Tuesday, 14 May 2013

The misuse of the fiscal multiplier

The misuse of the fiscal multiplier effect is beginning to annoy me and it's about time that the record is set straight on the issue.

You are seeing classic lines like this :
Tax cuts are only one third as effective as government investment in new capital spending projects
and the propaganda is then backed up by some magic number calculation that shows the multiplier is 1.5 for capital spending and 'only' 0.5 for tax cuts. Obviously the bigger number is better because, well, it always is isn't it.

On the other side you have this belief that if the multiplier is less then 1 for any activity then you shouldn't undertake it.

Let's expose the assumptions those statements are based upon:
  1. There is a fixed amount of money available
  2. If the government spends from this fixed pot of money, it automagically crowds out an alternative activity with a multiplier of one.
  3. That you can ignore the effect on the distribution of savings.
All of those beliefs are rubbish.

Let's look at what the multiplier is first so you can understand what is underneath the numbers. 

The multiplier is fairly straightforward. If the government gives money to somebody then they will spend some of it and save some of it. What they spend likely causes a real transaction to occur - and an amount of taxation. What they save will either go to reducing debt or building up financial savings. And in either case the banking system retains what isn't taxed away as bank reserves.

What is spent becomes somebody else's income. Rinse and repeat. 

The calculation of the multiplier however only adds up the GDP impact of the transactions over a time period. It is silent on the impact of extra savings caused by the process. And that is where the problem starts.

Firstly it biases the multiplier against tax cuts. The mathematics of the multiplier demonstrates that clearly. It's standard knowledge in simple Keynesian Models that the tax multiplier = 1 - spending multiplier.

So obviously the fiscal multiplier for a tax cut is going to be less than equivalent government spending. That's because you are, as a matter of policy, allowing extra savings first before any consumption happens. Duh!

Secondly the debate is always based upon an amount of government expenditure. Functional finance thinking shows this is putting the cart before the horse. Rather than saying how much output can we get for £10bn of government action, we should be saying given we have a GDP output gap of £80bn how much do we need to deploy on the various policies to get that - given the multipliers and savings/income distribution of those policies.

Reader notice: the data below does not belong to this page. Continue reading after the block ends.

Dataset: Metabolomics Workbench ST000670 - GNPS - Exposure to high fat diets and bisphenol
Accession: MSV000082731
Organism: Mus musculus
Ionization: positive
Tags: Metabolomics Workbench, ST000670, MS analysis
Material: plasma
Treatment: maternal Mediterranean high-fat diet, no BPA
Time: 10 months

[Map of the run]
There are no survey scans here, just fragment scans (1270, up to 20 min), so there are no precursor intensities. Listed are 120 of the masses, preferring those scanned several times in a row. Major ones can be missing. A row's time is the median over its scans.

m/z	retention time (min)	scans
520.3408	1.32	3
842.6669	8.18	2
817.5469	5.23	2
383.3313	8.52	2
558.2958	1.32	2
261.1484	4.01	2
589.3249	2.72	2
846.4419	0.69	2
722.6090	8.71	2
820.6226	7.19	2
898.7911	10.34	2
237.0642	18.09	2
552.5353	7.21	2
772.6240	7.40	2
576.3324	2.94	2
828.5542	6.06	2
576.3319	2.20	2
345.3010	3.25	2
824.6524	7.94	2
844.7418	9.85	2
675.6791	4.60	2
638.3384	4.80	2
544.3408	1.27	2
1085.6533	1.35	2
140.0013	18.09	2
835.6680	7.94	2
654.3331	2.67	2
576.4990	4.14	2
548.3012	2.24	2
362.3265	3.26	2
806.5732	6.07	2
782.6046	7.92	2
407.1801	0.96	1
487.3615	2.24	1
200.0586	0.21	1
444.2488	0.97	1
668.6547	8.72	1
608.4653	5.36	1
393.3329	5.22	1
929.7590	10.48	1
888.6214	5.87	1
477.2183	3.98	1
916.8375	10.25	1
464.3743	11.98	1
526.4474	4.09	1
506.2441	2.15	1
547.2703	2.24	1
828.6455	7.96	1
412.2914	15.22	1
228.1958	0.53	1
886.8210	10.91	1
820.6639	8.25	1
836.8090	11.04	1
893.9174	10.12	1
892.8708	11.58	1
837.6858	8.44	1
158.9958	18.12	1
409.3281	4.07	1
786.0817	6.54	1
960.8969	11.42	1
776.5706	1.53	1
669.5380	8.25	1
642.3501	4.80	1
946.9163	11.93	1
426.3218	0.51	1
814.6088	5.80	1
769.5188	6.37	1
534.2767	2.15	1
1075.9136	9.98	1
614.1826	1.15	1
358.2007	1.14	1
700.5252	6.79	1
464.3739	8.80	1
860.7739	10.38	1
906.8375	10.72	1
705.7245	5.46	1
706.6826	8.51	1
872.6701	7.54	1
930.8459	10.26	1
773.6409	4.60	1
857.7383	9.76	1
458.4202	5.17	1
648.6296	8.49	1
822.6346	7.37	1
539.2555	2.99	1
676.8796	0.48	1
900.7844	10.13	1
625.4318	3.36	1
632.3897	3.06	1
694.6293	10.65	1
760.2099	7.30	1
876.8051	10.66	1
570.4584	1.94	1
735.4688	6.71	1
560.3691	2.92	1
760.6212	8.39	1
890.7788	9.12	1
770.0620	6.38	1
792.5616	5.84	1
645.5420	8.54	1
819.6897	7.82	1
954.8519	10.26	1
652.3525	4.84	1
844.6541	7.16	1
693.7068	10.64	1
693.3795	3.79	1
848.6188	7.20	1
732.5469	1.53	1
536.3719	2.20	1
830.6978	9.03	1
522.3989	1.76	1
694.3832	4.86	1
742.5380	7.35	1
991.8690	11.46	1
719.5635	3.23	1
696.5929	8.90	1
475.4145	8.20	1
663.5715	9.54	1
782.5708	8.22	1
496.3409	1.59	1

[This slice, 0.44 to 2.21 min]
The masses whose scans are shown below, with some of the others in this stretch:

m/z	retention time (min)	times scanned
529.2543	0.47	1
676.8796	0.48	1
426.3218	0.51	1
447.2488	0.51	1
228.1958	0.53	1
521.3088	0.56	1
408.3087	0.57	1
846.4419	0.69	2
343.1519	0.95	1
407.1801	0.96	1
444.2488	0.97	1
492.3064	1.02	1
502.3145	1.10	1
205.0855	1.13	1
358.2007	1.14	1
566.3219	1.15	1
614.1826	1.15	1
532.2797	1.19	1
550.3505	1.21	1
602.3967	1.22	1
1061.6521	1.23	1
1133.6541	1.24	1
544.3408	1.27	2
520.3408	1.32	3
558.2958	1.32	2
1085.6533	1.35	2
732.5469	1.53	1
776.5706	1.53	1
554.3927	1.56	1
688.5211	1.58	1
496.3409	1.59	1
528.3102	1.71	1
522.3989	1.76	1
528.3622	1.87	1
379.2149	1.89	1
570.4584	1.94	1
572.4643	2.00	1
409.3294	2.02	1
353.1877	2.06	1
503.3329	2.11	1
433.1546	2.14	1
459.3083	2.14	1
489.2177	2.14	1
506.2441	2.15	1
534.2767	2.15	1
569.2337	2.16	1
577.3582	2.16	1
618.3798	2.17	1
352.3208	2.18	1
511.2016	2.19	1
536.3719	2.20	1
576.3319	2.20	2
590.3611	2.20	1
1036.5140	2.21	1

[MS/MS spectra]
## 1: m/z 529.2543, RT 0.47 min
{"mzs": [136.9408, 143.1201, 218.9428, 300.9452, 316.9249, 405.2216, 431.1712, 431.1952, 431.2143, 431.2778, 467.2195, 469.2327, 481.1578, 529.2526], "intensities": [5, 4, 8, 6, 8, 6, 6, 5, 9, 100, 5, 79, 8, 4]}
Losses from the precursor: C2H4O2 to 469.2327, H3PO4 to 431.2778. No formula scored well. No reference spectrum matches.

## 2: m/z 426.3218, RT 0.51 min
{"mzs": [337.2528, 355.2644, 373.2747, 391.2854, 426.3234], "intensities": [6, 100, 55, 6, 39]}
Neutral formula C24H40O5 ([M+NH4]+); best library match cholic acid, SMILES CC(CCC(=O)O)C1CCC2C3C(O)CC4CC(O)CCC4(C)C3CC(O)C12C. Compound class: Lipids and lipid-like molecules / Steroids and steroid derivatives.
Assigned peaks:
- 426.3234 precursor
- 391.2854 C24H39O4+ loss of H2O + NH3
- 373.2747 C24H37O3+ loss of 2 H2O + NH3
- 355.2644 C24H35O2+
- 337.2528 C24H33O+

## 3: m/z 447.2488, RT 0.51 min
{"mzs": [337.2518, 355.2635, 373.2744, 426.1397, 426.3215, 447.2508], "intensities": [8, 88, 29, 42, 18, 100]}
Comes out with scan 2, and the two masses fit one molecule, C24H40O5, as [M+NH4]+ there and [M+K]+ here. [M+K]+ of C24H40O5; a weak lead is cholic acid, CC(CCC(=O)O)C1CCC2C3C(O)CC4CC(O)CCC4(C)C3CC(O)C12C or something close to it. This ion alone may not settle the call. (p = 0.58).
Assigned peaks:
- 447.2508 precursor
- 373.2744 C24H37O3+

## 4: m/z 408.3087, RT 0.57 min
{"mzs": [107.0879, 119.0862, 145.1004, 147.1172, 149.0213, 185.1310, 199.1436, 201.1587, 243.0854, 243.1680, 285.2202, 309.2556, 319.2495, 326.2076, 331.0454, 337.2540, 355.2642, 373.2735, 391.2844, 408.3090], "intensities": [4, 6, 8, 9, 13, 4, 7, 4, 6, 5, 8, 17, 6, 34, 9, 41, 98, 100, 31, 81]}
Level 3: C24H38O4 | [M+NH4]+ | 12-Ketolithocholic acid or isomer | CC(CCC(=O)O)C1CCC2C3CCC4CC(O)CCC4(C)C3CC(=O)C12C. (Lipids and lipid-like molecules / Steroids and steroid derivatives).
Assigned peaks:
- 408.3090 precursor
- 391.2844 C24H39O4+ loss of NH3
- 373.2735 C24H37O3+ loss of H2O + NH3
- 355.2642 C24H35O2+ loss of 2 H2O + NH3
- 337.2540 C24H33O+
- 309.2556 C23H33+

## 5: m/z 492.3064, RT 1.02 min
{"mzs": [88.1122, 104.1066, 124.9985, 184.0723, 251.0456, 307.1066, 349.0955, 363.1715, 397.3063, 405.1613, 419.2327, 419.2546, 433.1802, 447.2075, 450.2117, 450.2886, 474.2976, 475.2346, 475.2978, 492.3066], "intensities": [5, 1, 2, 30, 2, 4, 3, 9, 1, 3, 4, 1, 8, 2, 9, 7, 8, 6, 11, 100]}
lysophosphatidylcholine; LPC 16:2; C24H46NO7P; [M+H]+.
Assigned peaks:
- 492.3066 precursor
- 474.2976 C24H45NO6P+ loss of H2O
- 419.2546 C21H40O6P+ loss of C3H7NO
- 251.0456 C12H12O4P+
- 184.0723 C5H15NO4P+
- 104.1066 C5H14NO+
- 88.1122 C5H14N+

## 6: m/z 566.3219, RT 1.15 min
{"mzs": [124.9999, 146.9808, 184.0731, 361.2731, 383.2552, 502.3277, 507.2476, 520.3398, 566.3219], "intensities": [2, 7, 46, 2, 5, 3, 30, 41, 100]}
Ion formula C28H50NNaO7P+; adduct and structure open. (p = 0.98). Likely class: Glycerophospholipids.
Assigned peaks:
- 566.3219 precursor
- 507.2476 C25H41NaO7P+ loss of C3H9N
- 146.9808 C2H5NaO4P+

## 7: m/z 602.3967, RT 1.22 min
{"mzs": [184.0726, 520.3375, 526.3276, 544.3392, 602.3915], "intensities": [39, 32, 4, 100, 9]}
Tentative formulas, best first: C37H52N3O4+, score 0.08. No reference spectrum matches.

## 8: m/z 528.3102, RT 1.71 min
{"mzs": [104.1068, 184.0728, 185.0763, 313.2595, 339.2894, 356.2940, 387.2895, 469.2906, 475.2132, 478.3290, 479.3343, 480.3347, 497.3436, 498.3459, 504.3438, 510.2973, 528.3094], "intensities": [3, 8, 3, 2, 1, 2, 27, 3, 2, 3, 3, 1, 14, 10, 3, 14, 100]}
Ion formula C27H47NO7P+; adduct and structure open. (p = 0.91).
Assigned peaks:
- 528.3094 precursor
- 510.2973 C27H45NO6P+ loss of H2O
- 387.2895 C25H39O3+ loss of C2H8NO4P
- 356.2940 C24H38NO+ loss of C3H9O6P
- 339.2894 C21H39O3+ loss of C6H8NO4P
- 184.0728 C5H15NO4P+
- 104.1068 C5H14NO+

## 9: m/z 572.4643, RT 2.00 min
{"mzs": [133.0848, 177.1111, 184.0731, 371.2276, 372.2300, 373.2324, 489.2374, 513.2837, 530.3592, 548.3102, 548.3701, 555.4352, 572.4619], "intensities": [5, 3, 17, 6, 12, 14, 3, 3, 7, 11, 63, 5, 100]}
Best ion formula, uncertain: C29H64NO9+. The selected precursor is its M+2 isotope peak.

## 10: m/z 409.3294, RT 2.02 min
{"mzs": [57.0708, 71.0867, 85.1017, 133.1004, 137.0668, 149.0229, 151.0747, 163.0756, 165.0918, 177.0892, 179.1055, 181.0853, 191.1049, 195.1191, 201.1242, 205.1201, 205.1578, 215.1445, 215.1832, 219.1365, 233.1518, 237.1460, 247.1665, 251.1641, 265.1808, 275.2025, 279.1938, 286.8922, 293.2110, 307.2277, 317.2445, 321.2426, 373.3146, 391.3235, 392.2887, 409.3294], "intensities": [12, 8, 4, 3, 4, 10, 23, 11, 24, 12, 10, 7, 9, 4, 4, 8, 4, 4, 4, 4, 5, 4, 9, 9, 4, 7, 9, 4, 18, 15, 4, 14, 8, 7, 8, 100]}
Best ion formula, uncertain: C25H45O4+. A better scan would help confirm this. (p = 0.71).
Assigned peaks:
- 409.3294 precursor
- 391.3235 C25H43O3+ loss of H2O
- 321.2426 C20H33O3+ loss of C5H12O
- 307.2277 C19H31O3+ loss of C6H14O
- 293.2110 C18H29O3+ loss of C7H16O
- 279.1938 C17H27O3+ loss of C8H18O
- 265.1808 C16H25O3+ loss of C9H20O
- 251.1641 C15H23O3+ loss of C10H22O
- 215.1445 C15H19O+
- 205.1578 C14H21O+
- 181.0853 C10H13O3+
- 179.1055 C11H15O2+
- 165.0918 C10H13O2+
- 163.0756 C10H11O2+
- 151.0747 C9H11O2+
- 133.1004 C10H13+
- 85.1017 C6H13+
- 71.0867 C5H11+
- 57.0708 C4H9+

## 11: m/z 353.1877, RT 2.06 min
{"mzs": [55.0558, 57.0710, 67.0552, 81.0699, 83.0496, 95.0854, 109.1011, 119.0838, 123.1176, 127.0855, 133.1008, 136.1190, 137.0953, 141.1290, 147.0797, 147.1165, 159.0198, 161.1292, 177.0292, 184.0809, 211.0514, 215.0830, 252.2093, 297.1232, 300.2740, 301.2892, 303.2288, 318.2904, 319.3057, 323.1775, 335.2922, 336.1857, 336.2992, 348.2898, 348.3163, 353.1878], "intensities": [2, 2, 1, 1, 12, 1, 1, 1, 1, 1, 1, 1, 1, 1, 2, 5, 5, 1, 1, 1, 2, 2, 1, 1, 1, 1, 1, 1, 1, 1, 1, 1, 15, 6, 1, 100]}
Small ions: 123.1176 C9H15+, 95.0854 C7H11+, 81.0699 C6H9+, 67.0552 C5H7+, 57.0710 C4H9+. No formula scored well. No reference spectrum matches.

Thirdly there is this idea that government actions inevitably prevents private sector action. This is crowding out again. Endogenous money theory demonstrates that the money supply is elastic. It goes up and down as required by the demands in the economy. You won't run out of money. So if there is stuff stood idle, it can always be brought into use without affecting anything else.

So suggesting that government action with multipliers less than one shouldn't happen is nonsense. It ignores the value of net-savings. It ignores the obvious point that a do-nothing alternative means that nothing additional happens.

Relieving the burden of debt on individuals is a valuable action. It makes them feel more secure and therefore more likely to spend in the future. It reduces the size of bank's balance sheet in the economy and allows you to narrow them more easily - diluting their economic power so that they are no longer too big to fail.

I think that's something we should be looking at doing. Yet you'll still get people pointing out that it has a low fiscal multiplier and we'd be better off building bridges to nowhere instead.

There's more to this game than GDP I feel. The distribution of net-financial assets matters.